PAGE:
The hottest day of the year so far was a fitting backdrop to a debate that had the potential to be one of the most heated of the election campaign...
The best time to read is late at night when you ought to be going to sleep. Don't let that stop you though, illicit reading when your parents have told you to turn your light out is the best kind of reading.
Like many disabled people, I just want access to the same places and products as everyone else, and I hope disabled people feel as encouraged as I do that this report may be the best way in which we can start to access them. So if you are reading this as a disabled person, the next time you feel discriminated against, my advice is to do a Julia Roberts...
What does sadden me is how many young disabled people still feel that a happy love life is out of reach. I started using my wheelchair at the age of fifteen and at the time I was sure I would never find love.
Politicians who want to protect and support that which is best about our country need to help people reconnect with our sense of fairness and our desire to live in a decent community that welcomes all human beings, in all their diversity.
Hear my voice is about making sure people with a learning disability's voices are being heard by politicians in the run up to the General Election on 7 May this year. We want to make sure people are not excluded and have the opportunity to have their say about the issues that impact them.
Often I hear "They're just words!" "I didn't mean anything by them!" "I wasn't talking about an actual person!", I understand that. The word has been absorbed into popular culture, but that doesn't make it acceptable.
It is a daily experience that anyone who is disabled will know all too well. I have been a wheelchair user for 35 years, and while there is now a law stating that businesses should make every "reasonable adjustment" to ensure that they are accessible the real experience is that many places are still closed to disabled people.
I don't want a fancy life, just enough of one so I do not go stark raving mad with boredom and loneliness... If more of the public were aware of what being on Job Seeker's is like long-term, they might be less negative towards us.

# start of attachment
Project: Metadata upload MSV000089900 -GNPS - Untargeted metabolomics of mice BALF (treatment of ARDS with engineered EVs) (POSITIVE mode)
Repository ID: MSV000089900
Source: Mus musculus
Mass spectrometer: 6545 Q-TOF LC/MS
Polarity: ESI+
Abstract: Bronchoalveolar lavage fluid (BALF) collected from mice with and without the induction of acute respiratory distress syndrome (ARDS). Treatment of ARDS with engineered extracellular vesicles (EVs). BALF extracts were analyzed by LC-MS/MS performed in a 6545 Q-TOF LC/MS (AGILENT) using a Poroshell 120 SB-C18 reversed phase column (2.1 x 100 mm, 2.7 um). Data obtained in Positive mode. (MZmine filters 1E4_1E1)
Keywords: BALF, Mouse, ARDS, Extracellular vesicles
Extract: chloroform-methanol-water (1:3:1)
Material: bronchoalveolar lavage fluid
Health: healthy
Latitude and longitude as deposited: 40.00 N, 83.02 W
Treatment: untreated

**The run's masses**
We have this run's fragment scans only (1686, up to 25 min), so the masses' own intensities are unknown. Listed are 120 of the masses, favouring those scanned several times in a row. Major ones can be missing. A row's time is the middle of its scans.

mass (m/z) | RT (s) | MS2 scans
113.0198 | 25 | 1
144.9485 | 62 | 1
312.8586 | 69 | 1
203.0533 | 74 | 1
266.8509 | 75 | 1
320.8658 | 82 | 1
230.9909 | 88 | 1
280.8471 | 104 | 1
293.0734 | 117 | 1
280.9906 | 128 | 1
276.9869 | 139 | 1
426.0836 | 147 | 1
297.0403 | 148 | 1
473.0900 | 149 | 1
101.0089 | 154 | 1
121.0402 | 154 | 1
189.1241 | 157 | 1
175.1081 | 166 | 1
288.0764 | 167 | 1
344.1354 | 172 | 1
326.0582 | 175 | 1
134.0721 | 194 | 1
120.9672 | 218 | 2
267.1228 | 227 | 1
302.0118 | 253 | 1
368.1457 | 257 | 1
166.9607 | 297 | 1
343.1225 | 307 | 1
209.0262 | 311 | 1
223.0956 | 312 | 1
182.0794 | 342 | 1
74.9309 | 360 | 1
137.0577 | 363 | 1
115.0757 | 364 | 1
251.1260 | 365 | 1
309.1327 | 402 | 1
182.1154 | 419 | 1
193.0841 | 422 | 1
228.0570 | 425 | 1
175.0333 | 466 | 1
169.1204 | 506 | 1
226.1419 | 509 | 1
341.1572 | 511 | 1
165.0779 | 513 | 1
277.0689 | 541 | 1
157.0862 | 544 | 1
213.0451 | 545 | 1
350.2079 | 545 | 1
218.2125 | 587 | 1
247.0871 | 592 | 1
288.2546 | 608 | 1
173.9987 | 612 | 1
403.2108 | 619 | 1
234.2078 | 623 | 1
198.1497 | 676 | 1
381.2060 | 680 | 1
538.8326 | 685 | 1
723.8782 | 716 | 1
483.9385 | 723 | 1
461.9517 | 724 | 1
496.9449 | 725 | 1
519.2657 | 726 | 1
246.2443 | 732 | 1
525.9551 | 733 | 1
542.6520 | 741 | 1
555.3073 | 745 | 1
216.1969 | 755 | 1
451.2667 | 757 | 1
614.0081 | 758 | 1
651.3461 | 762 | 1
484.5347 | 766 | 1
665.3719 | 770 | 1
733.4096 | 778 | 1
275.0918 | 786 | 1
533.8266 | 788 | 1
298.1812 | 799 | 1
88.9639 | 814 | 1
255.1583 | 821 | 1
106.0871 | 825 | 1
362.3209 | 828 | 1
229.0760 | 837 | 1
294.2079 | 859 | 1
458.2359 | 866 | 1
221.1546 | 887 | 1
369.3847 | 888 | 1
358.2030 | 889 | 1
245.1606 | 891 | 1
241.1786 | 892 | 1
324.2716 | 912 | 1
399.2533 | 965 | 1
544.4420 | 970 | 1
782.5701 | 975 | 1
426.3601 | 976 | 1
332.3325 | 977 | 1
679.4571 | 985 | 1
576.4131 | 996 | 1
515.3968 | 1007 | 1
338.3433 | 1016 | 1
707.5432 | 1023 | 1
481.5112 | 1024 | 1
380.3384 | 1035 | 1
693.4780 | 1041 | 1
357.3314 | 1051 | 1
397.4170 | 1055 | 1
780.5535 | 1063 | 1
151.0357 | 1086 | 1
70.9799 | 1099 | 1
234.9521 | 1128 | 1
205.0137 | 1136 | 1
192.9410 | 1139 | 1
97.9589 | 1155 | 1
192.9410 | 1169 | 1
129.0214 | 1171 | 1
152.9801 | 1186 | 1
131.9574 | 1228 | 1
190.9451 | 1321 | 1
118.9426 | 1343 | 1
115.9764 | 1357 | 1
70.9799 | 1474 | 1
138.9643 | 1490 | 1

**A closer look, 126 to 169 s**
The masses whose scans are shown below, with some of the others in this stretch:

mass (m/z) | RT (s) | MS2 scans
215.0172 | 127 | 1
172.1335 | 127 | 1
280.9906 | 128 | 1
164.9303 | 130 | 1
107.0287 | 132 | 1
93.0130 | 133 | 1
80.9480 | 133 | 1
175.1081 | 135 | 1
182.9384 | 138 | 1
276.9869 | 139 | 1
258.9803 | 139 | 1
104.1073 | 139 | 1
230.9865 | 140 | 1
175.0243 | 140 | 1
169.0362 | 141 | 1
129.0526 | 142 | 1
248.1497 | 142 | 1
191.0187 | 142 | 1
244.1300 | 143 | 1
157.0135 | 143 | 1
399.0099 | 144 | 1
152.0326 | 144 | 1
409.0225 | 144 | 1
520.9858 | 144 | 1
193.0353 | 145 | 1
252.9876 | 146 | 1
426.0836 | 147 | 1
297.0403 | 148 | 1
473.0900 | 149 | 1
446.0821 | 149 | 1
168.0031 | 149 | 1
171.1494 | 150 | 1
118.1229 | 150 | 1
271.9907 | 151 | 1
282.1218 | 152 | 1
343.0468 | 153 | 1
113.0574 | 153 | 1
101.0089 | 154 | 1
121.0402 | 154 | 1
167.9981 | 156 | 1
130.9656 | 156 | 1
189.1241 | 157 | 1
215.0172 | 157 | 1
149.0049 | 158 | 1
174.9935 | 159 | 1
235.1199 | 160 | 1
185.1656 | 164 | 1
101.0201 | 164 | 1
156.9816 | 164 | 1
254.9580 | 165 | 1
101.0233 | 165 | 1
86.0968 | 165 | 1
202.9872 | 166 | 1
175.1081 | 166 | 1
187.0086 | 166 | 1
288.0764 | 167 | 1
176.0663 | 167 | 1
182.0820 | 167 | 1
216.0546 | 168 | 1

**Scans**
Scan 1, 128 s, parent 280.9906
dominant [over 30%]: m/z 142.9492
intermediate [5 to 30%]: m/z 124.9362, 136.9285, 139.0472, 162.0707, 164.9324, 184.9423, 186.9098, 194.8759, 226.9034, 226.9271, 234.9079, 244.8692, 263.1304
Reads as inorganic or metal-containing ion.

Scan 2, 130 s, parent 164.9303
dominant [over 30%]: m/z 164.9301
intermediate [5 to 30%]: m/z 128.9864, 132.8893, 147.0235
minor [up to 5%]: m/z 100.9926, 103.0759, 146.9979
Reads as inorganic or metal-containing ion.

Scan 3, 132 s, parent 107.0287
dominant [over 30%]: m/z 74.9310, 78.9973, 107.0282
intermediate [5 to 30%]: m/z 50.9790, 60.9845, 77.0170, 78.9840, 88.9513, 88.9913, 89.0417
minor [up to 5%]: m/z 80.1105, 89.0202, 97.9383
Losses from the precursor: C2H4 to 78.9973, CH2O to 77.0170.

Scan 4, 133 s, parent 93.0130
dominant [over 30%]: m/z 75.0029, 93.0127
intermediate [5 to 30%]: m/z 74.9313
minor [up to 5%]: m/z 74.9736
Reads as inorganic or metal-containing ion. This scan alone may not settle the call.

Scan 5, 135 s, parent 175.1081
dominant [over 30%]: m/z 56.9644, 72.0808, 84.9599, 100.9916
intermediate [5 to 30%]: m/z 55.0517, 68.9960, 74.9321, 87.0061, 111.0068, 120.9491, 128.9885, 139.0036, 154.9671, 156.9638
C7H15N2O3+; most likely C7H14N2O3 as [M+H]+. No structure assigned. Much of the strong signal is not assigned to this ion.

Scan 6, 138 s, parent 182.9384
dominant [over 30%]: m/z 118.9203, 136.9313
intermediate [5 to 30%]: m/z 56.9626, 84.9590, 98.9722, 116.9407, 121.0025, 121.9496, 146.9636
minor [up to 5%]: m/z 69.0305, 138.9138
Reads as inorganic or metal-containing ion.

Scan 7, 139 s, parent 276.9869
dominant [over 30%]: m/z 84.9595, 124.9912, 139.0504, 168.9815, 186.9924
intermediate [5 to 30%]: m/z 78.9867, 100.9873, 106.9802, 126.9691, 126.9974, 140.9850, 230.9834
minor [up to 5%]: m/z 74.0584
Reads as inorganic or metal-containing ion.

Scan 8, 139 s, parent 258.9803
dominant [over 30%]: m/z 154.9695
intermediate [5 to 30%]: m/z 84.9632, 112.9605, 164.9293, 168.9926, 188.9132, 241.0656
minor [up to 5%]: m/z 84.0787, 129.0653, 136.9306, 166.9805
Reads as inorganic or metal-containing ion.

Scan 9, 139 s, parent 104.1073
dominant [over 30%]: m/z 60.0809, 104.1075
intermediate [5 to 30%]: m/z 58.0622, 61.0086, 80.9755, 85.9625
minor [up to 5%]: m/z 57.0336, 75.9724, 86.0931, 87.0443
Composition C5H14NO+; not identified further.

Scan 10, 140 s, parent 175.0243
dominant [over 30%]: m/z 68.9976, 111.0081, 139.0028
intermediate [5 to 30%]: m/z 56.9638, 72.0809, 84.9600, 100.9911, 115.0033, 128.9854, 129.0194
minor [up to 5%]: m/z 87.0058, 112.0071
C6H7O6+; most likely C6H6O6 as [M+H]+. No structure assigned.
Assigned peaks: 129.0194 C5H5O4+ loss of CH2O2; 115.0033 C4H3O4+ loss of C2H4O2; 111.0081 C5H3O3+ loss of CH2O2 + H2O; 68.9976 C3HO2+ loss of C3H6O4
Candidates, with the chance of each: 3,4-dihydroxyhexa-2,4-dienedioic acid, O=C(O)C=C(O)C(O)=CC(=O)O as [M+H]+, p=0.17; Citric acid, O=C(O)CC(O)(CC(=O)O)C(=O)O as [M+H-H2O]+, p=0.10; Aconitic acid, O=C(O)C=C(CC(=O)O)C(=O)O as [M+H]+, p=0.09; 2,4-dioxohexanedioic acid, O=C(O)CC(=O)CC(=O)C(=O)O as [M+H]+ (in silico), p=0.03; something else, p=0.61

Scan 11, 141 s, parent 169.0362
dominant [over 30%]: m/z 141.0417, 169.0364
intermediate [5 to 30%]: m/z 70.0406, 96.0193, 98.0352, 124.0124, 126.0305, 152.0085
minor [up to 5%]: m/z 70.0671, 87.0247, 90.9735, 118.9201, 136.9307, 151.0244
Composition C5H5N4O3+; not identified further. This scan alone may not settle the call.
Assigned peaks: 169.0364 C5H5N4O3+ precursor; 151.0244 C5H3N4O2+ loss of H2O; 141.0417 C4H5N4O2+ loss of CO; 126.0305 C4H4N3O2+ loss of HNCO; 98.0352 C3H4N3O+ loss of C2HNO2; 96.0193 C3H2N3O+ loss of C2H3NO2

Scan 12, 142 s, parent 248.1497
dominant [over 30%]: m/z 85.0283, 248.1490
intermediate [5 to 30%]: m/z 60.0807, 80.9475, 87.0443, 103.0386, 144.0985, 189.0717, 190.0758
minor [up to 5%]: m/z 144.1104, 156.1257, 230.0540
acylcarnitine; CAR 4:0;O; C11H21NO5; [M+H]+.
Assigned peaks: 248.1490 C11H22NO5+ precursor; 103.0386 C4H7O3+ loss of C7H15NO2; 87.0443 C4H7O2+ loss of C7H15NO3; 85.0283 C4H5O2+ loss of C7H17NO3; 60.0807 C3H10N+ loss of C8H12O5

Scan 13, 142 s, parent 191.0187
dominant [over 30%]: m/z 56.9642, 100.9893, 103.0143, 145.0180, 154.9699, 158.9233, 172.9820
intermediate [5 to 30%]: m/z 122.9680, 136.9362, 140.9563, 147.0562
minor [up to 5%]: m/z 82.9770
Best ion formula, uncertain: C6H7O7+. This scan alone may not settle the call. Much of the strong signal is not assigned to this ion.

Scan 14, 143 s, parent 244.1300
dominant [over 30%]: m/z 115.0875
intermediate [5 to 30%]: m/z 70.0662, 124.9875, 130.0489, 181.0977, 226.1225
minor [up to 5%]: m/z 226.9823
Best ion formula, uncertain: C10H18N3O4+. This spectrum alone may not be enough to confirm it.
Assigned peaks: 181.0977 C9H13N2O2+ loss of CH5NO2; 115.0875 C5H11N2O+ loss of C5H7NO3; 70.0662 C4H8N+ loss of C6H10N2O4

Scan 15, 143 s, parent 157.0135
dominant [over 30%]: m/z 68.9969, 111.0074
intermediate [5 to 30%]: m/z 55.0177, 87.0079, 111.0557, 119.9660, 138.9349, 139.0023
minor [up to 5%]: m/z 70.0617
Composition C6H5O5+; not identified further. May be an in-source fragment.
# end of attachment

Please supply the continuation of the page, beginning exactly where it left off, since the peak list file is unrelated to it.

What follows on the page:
Not satisfied with canning the lowest rate of Disability Living Allowance (DLA) care, or reducing the distance one can walk from 50m to 20m in order to be able to qualify for its successor benefit Personal Independence Payment (PIP)...
So, while the UK was talking about Scotland, someone has died: David Clapson's awful death was the result of grotesque government policies (9 Septemb...
I don't want any child with a learning disability to go through what I went through - to be told you're worthless, no good, stupid. Around 200 children are born every single week who will have a learning disability. This is our chance to make a difference to their futures. The public is demanding the next government to make this change happen - candidates must listen.
As a charity representing thousands of people with multiple sclerosis (MS) it's concerning when we see sensationalised stories in the media about 'benefit cheats' and 'disability scroungers'. These unappealing headlines, along with the much publicised Government benefit crackdown, do little to help members of the public understand what it's really like to live with a disability.
Whoever forms the next Government must acknowledge and tackle the many barriers people with mental health problems face in finding and retaining a job. The benefits system is very complex and we often hear how people struggle to navigate it, so we also need to ensure such individuals can access advice and support to help them.
I think able bodied people are in denial about their thoughts and feelings towards us - they don't want to deal with the thought process, so they shut it out. Well, we are here! And with medical advances and people living longer, there are only going to be more of us! So maybe it's time for people to start coming to terms with their feelings about disability.
Vilification of benefit claimants and disabled people is endemic, perhaps the government should just stitch on the black triangles and be done with it or bring in the Welfare Games to keep us at a more manageable number and remind us how grateful we are for all the 'pitty money' (in Simon Stevens words) that we get.